Francis Hwang on Wed, 27 Mar 2002 01:05:46 +0100 (CET)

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RE: <nettime> Intellectual Property Regimes and IndigenousSovereignty

Ned Rossiter wrote:

>I'm pleased you looked into indigenous IP issues a bit more.  Certainly IP
>covers more than the manufacture of boomerangs and didgeridoos - a nicely
>ignorant, if not racist, reduction of yours to be sure.  As my paper
>points out, it also includes 'cultural heritage and its mediatisation,
>ecological and biological knowledge'.  This was part of the sentence that
>appeared just before the first quote you lift from my paper - you seemto
>have missed it, even after 2 reads.  The diversity of indigenous IP could
>- and should - be elaborated further with case studies.  That would be a
>longer paper though, and to be honest, would involve more research that I
>have currently done.

But does IP law protect cultural heritage? I'd say that it doesn't. 
It protects individual works, by individual authors (or 
corporations), and then it protects trademarks. There's a lot of 
things that fit under cultural heritage -- mores, belief systems, 
etc. -- that is entirely untouched by IP law.

And as for knowledge, IP certainly does not protect that. Copyright, 
for example, does not protect _ideas_, it only protects the 
expression of those ideas in a given form. If I hold a new theory 
about the universe, and I write a book about it, I can copyright the 
book, but not the theory.

Now, you can patent a _process_, and in some cases the difference 
between _process_ and _knowledge_ gets sort of murky -- i.e., 
software patents. But a number of sensible parties have noted that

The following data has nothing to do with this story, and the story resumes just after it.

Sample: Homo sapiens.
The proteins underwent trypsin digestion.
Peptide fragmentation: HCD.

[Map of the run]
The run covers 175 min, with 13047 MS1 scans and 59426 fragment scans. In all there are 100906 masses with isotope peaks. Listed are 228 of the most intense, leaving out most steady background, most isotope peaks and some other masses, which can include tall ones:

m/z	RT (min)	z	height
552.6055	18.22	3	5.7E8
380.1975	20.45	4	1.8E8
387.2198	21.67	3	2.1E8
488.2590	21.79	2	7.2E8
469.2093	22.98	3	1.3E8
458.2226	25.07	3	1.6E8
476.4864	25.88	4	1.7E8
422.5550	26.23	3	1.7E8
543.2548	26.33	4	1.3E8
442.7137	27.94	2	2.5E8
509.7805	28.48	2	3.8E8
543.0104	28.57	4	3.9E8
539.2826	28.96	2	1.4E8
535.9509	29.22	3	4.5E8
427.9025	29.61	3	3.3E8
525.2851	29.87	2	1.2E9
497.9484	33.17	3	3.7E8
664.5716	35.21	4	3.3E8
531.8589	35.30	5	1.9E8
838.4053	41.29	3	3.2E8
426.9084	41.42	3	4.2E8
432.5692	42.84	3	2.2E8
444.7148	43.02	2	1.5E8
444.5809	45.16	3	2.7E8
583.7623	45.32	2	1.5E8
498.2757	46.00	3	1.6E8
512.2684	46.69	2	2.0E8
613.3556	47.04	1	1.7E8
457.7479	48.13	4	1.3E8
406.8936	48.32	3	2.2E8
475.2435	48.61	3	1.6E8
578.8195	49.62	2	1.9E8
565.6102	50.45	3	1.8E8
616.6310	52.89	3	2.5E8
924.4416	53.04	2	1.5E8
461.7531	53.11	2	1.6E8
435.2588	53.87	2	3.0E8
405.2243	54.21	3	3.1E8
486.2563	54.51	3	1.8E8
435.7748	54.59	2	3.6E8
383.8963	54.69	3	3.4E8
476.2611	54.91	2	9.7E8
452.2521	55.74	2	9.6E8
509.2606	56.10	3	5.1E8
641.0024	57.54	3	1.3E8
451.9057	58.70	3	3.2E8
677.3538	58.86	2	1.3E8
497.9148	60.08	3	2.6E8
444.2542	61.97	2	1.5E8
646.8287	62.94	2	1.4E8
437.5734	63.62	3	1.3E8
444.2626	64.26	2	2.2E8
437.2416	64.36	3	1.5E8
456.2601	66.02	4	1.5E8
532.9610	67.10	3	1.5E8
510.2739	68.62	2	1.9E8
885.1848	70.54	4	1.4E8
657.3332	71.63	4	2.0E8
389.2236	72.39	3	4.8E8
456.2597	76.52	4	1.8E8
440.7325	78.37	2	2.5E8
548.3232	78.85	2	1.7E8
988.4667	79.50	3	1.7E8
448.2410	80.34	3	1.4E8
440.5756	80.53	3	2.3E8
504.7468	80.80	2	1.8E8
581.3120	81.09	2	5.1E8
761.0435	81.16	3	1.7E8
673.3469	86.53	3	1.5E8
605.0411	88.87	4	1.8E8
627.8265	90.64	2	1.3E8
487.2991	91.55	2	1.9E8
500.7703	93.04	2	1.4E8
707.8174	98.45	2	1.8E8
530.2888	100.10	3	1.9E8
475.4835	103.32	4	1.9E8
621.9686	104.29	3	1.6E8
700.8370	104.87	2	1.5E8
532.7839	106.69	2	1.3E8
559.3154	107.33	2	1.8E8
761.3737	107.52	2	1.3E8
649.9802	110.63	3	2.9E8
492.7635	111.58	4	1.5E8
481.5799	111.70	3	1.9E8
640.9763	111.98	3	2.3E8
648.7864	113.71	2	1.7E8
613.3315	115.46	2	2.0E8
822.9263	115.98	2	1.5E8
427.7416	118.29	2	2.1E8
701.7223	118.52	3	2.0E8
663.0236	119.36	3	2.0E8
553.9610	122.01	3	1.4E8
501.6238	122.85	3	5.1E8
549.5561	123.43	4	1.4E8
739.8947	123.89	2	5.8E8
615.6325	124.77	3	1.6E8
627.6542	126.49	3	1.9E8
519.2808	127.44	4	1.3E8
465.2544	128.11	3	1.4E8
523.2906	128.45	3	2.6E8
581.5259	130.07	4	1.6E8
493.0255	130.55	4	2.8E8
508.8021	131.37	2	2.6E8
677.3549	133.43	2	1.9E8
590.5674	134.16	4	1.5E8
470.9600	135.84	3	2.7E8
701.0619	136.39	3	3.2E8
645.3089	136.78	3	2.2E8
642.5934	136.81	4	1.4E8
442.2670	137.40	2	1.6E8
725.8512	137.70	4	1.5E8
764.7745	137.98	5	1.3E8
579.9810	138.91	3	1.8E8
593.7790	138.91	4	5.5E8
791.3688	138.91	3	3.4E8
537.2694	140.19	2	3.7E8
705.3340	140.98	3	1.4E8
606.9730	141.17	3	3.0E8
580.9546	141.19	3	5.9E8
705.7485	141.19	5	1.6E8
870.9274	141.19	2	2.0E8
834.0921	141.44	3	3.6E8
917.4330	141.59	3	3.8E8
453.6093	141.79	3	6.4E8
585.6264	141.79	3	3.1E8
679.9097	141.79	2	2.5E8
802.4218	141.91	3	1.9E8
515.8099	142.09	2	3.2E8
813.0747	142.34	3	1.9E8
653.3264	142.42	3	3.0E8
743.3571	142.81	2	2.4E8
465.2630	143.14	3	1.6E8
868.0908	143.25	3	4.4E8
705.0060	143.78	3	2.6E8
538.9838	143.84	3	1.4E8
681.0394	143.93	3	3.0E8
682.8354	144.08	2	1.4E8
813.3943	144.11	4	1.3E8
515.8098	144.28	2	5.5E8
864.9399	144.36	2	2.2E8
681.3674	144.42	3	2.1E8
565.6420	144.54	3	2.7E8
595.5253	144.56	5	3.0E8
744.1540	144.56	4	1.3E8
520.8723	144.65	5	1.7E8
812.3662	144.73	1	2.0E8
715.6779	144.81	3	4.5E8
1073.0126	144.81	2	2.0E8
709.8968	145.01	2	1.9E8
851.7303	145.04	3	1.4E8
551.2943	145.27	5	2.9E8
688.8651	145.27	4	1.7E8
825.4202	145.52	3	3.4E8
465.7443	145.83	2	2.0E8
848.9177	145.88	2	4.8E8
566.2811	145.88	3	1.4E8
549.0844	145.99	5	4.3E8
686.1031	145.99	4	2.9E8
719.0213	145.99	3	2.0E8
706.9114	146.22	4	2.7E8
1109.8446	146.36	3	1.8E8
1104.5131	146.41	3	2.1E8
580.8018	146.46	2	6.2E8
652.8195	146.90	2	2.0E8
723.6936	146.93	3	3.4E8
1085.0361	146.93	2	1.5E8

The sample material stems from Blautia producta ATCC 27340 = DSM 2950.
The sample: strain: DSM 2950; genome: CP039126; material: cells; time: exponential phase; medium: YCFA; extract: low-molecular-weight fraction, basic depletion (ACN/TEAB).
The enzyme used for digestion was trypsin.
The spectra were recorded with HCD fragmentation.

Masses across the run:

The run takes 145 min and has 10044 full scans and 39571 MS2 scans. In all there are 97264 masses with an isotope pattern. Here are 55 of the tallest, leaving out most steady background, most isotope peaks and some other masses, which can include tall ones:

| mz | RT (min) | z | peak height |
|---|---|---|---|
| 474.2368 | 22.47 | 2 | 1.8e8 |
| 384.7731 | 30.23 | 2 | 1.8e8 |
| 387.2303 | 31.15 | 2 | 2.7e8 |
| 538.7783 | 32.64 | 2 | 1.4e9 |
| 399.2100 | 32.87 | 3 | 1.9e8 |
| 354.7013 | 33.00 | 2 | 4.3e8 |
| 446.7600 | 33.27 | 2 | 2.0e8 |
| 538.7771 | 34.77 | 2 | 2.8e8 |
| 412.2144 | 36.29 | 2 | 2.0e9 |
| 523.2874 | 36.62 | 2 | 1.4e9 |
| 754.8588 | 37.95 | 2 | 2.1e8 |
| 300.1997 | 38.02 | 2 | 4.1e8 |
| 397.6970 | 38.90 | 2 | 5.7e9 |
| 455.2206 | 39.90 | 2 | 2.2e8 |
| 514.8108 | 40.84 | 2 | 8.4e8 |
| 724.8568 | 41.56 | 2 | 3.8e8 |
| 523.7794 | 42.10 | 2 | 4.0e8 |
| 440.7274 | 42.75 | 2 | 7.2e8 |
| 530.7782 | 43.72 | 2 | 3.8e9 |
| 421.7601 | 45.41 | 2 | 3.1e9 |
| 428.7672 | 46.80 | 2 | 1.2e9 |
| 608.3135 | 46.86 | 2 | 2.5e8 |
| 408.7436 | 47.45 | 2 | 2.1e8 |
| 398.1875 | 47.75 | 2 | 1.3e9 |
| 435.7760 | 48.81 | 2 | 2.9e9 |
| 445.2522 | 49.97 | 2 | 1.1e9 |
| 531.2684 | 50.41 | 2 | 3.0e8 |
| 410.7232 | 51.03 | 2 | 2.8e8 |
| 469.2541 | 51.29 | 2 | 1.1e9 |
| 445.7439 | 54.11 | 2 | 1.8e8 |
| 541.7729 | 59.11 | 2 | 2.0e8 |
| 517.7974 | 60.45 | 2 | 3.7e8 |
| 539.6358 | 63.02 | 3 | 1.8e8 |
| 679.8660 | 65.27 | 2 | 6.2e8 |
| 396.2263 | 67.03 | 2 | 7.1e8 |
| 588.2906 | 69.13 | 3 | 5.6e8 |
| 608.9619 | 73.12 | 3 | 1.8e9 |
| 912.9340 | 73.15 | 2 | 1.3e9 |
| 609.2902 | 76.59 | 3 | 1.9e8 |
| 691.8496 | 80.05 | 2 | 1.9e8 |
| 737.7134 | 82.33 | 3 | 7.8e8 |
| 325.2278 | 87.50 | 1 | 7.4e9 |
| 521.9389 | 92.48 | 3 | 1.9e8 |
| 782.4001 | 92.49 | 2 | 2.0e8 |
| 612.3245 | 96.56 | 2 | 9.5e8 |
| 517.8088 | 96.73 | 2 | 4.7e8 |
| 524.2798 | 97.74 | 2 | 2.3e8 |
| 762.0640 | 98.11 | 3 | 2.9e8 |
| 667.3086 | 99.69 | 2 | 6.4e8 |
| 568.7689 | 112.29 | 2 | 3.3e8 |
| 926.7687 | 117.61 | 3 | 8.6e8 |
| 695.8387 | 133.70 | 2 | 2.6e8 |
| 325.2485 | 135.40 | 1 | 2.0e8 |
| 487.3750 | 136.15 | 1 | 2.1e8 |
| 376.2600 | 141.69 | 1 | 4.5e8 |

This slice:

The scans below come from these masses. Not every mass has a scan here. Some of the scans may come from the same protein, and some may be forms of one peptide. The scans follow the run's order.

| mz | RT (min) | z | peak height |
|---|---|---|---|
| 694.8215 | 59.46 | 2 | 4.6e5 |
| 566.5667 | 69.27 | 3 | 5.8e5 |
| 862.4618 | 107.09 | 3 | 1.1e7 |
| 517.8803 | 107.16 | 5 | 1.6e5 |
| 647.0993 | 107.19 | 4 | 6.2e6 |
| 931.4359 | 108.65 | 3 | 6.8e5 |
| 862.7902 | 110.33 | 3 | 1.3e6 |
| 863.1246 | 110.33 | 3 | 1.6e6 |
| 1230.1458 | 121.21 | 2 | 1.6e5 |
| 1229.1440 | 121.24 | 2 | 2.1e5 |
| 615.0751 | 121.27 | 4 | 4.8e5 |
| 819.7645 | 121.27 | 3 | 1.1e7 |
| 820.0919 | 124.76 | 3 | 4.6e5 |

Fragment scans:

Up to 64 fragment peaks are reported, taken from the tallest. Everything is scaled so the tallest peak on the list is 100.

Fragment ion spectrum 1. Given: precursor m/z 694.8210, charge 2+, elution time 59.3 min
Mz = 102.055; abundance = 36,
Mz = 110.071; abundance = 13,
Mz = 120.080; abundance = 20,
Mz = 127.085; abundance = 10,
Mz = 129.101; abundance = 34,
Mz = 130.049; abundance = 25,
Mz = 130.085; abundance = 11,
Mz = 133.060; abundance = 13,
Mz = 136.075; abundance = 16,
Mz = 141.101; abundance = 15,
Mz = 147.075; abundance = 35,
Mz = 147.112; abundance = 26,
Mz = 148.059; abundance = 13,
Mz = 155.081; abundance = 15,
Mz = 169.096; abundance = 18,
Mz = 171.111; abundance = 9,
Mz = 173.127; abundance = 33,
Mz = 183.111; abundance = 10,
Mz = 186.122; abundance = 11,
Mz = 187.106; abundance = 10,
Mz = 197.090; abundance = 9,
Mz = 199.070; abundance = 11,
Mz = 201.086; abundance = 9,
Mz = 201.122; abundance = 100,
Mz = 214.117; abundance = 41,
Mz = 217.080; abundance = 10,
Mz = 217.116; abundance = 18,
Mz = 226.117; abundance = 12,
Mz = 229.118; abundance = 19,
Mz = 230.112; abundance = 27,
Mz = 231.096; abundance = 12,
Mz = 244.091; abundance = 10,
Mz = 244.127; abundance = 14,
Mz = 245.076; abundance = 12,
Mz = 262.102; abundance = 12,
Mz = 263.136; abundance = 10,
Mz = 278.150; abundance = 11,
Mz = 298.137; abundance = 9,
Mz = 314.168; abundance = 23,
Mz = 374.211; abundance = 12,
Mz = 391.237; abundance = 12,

this murkiness has led to massive abuse of the patent system and will 
hopefully get sorted out, sooner rather than later.

>The open source movement is, I think , in need of the sort of critique I
>begin to table.  In particular, it should not, in my opinion, be assumed
>to hold universal application.  As nice as it sounds, not all culture
>should be open. Nor is it.  In times of crisis, some culture needs to be
>protected.  And culture is not open, irrespective of open source
>principles, precisely because individuals and communities hold varying,
>and often inalienable degrees of cultural capital.  I have argued, perhaps
>not as clearly as I might have, that IP rights hold the potential for
>indigenous people to bring claims for self-determination to the table
>within the national form.

Can we be more specific about what we mean by "open source", by the 
way? Lots of people are using this term for lots of different things, 
and I think consensus on what this actually means may be elusive.

I think the specificity might be important, because the original 
"open source" movement has to do with software, and I don't think 
it's at all a given that culture can be expressed within software. 
(As somebody who both programs object-oriented software and writes 
arts criticism, perhaps I shouldn't think this, but I do.) But were 
you talking about the "open content" movement or something similar?

>Open source movements, as far as I can tell, are
>predominantly against IP.

I'm not sure that this is correct. In the software open source 
movement, there are a number of camps in that movement, and it's hard 
to tell at any given time how big the camps are relative to each 
other. Richard Stallman, head of the Free Software Foundation, does 
believe that IP is for the most part ideologically untenable. But 
Eric Raymond, author of "The Cathedral and the Bazaar", is pro-IP, 
and simply thinks open-source is often a highly pragmatic way of 
writing code, and there's nothing wrong with a world where some code 
is open-source and some code is closed-source. Stallman believes IP 
is evil, where Raymond simply believes IP is often inconvenient. The 
two argue about this point a lot.

(As a side note, open-source relies on IP for enforcement, since you 
can't enforce the stipulations of an open-source license without 
someone being the owner. Or in theory, anyway; in practice the 
licenses have yet to be truly tested in court, if I remember 
Francis Hwang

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